Though the first modern circus originated in 18th-century London as a largely equestrian spectacle, Jando notes the European traditions of juggling, acrobatics and clowning date back to the days of the Roman Empire.
In the Middle Ages, wandering troupes of performers attracted those other great wanderers, Jews and Roma (Gypsies). “Jews in the cities were packed into ghettos,” says Jando. “But the circus was a very welcoming place. There was very little racism in the circus community.”
Europe has given rise to many famous Jewish circus families over the centuries, among them the Blumenfelds in Germany and the Lees in England. In 1880, Albert Solomonsky, a Jew of German extraction, created the venerable Moscow Circus, which remains among the world’s finest.
“There is still a lot of Jewish blood in the circus today,” adds Jando, citing the Sosmans, a French family with Dutch roots, and the Bronnett family, “the biggest circus name” in Sweden.
Curiously, to the best of his knowledge, there is no native Israeli circus, but, says Jando, “with the current global circus renaissance, I wouldn’t be surprised if there is a circus school there now.”
His own San Francisco Circus Center would provide the perfect model. An outgrowth of the pioneering Pickle Family Circus (itself co-founded by Jewish circus artist Peggy Snider), the center opened its doors in 1984. Once master trainer Lu Yi, a famed Chinese acrobat, joined the faculty, the school’s reputation soared.
Today, the center offers a wide variety of year-round programs, with a student body hovering around 900 and ranging in age from 6 to 64. Funded largely by philanthropic donations, the center provides a tuition-free circus education to its most promising students, all culled from the pool of eager beginners.
Two years ago, the school expanded its scope by opening the Clown Conservatory under the direction of its director Jeff Raz (also Jewish). It remains the nation’s only professional clown-training facility of its kind.
Although circus stardom is a way off for the Jewish kids at the San Francisco center today, it’s certainly on their minds.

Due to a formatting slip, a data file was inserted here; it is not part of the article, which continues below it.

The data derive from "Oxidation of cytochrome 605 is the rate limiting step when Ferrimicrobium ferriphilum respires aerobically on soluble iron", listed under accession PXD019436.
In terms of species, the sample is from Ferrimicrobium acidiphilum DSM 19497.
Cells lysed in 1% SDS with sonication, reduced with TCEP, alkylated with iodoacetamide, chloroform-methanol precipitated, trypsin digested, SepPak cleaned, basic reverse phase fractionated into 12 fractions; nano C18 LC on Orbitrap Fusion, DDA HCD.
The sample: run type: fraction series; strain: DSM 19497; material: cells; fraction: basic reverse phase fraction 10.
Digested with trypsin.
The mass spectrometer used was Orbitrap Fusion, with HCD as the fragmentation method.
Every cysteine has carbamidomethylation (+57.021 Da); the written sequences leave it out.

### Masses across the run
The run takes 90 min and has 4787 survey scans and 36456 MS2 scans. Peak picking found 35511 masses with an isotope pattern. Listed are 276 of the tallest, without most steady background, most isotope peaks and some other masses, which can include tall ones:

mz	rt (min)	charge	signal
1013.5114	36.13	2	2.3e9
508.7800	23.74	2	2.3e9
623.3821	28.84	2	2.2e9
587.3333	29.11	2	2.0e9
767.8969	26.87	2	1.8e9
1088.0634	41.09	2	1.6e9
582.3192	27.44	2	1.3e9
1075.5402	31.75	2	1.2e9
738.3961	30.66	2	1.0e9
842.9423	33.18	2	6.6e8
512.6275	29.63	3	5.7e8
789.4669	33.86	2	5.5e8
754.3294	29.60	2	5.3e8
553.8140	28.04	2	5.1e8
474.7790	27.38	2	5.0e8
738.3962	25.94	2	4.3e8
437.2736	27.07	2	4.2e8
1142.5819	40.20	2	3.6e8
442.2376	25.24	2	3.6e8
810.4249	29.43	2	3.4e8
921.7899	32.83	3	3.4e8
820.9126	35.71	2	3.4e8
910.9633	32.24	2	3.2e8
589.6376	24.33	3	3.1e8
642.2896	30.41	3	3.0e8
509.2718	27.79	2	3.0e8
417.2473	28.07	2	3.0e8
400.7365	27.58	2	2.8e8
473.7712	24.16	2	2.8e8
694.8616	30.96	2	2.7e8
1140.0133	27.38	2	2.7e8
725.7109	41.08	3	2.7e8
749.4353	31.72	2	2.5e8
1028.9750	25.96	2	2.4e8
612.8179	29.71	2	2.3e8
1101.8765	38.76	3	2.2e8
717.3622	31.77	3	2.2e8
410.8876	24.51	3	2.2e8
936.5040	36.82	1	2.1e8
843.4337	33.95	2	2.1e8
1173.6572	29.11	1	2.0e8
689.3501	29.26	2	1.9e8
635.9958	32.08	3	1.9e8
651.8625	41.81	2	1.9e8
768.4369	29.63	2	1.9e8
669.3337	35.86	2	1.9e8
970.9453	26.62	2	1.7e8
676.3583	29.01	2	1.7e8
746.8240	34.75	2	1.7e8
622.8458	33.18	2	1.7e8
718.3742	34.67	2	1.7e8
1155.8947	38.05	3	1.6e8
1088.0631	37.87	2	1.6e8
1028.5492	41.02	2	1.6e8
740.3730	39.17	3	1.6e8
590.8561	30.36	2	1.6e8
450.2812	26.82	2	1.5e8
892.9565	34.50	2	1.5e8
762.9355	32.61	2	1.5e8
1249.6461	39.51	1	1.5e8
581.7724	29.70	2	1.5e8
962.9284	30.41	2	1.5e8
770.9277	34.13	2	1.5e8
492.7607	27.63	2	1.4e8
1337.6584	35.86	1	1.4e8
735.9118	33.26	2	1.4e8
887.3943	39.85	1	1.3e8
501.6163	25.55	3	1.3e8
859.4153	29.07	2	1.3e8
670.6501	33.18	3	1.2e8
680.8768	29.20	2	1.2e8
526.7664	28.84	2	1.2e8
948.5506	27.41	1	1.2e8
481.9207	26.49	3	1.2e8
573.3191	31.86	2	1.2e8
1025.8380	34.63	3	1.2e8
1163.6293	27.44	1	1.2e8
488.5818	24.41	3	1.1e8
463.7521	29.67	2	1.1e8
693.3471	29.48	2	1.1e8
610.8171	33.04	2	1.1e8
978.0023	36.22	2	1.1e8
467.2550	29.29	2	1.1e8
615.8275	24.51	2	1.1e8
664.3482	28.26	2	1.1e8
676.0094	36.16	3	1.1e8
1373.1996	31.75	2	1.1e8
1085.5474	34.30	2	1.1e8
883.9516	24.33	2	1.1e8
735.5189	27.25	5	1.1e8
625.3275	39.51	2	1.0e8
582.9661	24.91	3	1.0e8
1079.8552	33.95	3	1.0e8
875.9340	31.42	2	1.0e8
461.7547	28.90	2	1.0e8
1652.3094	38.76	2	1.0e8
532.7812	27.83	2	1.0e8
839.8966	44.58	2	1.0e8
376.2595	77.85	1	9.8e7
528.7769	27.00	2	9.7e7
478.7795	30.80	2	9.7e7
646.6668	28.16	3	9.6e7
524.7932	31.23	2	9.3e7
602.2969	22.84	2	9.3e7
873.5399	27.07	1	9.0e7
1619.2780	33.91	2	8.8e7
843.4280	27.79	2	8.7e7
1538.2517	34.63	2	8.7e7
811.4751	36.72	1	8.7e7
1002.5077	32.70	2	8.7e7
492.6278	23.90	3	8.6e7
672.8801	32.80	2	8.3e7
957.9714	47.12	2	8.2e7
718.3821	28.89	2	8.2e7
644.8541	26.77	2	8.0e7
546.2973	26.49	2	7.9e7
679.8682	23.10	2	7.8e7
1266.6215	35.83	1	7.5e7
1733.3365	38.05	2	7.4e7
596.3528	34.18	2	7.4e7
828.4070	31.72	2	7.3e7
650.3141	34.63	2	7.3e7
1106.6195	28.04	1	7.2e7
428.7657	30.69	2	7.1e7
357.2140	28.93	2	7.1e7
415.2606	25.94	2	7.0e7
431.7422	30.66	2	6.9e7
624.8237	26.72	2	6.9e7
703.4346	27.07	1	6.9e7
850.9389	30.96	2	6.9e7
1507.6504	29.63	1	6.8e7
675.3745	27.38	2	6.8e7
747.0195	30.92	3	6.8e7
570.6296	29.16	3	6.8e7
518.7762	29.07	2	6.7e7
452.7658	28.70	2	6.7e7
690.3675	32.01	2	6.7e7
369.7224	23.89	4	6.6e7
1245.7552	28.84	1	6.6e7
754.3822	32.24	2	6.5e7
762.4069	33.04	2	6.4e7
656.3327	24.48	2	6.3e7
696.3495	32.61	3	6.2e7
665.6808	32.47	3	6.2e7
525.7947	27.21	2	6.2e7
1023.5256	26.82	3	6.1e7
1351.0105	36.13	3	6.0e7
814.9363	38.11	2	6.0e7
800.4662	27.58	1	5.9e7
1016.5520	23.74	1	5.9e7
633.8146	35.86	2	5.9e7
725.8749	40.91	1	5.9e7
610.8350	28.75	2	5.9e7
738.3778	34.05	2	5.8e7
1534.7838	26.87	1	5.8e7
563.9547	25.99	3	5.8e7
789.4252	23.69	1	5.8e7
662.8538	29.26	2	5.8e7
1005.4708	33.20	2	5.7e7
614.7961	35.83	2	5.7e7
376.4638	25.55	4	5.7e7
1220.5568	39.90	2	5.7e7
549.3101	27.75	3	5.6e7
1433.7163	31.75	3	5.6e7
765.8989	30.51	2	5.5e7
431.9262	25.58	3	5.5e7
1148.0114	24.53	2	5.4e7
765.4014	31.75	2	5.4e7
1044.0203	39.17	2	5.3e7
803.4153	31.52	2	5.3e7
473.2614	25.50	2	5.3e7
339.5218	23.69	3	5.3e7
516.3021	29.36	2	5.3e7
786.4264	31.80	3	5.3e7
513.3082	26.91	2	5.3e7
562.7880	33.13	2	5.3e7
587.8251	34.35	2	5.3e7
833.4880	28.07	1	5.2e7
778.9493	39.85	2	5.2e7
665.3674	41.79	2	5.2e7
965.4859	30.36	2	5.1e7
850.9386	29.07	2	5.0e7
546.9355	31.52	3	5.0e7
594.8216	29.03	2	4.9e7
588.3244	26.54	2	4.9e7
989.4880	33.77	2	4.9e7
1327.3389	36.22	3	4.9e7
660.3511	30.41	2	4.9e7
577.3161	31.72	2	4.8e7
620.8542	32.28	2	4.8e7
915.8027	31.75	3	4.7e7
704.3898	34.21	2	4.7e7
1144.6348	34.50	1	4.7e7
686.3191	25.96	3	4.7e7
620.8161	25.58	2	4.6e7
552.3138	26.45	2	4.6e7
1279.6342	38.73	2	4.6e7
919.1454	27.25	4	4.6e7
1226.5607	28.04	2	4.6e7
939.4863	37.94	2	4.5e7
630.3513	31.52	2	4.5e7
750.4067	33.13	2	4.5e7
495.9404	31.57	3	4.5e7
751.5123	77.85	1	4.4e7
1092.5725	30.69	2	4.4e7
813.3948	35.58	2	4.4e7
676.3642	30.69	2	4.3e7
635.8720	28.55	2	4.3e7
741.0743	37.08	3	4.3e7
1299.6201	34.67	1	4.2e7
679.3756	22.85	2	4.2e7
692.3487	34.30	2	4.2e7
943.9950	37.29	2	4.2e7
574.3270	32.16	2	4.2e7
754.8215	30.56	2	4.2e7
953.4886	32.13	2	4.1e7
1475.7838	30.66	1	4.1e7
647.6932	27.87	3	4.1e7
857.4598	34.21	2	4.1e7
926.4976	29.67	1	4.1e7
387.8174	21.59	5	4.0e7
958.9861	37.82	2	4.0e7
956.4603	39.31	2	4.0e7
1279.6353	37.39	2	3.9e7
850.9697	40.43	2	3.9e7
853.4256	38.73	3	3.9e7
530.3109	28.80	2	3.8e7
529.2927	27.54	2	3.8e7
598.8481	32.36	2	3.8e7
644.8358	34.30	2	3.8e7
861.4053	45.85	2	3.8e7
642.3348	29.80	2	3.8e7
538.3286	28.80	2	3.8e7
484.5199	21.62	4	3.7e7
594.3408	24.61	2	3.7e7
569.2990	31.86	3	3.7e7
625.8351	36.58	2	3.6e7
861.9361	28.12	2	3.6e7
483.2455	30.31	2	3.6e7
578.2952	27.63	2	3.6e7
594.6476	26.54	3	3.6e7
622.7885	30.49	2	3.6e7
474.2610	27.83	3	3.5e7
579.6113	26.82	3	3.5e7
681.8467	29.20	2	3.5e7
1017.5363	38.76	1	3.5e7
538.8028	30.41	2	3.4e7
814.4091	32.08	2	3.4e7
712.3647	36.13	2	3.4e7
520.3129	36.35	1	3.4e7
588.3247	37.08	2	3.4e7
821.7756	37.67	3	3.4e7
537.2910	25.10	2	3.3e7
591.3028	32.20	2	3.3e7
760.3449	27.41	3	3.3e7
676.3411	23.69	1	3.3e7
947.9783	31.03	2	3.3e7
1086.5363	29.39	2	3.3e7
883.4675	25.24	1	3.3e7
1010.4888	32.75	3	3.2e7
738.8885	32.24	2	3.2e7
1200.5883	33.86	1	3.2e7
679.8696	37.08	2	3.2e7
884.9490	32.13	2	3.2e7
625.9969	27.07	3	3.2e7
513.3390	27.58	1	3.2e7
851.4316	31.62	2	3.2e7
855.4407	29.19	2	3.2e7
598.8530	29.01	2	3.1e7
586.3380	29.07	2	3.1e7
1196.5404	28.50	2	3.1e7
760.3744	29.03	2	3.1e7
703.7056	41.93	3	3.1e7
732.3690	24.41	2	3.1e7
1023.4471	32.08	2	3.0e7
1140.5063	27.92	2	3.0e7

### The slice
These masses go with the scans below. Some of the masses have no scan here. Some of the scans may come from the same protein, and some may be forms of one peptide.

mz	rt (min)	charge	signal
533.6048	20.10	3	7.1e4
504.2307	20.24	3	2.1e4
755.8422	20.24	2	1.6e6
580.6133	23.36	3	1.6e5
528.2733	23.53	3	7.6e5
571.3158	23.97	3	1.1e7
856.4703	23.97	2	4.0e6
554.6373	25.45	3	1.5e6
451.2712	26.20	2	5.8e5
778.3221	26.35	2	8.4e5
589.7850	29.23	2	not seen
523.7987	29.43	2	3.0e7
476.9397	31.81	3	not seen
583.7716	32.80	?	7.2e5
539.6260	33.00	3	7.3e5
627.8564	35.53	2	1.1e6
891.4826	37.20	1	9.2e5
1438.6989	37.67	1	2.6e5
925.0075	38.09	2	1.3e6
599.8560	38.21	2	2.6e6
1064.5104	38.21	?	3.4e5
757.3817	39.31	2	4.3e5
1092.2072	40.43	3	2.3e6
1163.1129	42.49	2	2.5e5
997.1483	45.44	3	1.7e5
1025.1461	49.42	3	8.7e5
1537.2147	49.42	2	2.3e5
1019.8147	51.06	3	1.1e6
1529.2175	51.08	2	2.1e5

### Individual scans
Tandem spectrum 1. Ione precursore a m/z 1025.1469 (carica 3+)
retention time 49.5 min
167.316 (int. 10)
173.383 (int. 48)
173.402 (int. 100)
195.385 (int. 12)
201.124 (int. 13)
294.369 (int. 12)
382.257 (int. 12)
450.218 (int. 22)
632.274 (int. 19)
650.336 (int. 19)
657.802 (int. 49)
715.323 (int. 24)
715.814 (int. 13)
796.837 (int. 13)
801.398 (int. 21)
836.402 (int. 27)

Alec Kauf, 17, is a skilled acrobat, now completing his third year at the center. He loves training because “it’s fun and you get to show off.” But down the line, the Brandeis Hillel graduate and Or Shalom bar mitzvah boy hopes to move on to Montreal’s Circus College, the Harvard of circus schools.
Kesselman hopes someday to make it into one of Cirque du Soleil’s many touring companies. Her own fascination with circus began four years ago when she cashed in a free trapeze lesson, given to her as a Chanukah present.
Soon after she began classes at the Circus Center, Kesselman showed great promise, and was teamed up with Crug and Metcalf. Over the years, the three have perfected an uncanny physical symbiosis, choreographing their own routines with minimal noodjing from coach Cohen. Their latest work, “Triptych,” is an exquisite tableau executed on the triangle trapeze (a device invented by Cohen).
The girls even took their show on the road, performing “Triptych” at the American Youth Circus 2003 festival in St. Paul, Minn., last August to much acclaim.
But they never stop tweaking it. They know there’s always room for improvement.
That explains why, young and sweet as they are, all three have rough calluses on their hands, a souvenir of countless hours hoisting themselves aloft on the trapeze. “Circus hurts,” says Jando. “It’s fabulously difficult, and pain is part of the deal.”
You’d never know it judging from the smiles on the students’ faces. Training seems more like play, and practice time for this group of superior athletes has the boisterous air of an afterschool playground. When they do bang themselves up, they shrug it off blithely. Kesselman and Crug proudly show off the scars on their ankles.
With the setting of the sun, another day’s training comes to an end. Parents arrive to take their children home for dinner and schoolwork. Older teens and adults move in to the gym to set up the riggings for the flying trapeze artists. The work of the circus goes on into the night.
But when Crug and her friends go home, they’re still thinking about their moves. In fact, not long ago, Crug dreamed up a new routine involving Israeli folk music, a blue-and-white Magen David motif, and solidarity with Israel somehow expressed through the grace of the human body.
Leave it to a Jewish aerialist to combine Zionism with the circus.
Physically skilled and self-disciplined as she is, it’s sometimes hard to keep in mind that Crug is only 11 years old. But she is still a child, easily thrilled by simple things as only a child can be.
For example, she excitedly tells a reporter her Hebrew name, of which she is very proud: “Eviva Shoshana,” she says, “which means ‘spring rose’.”
Spring: an appropriate name for a girl who flies.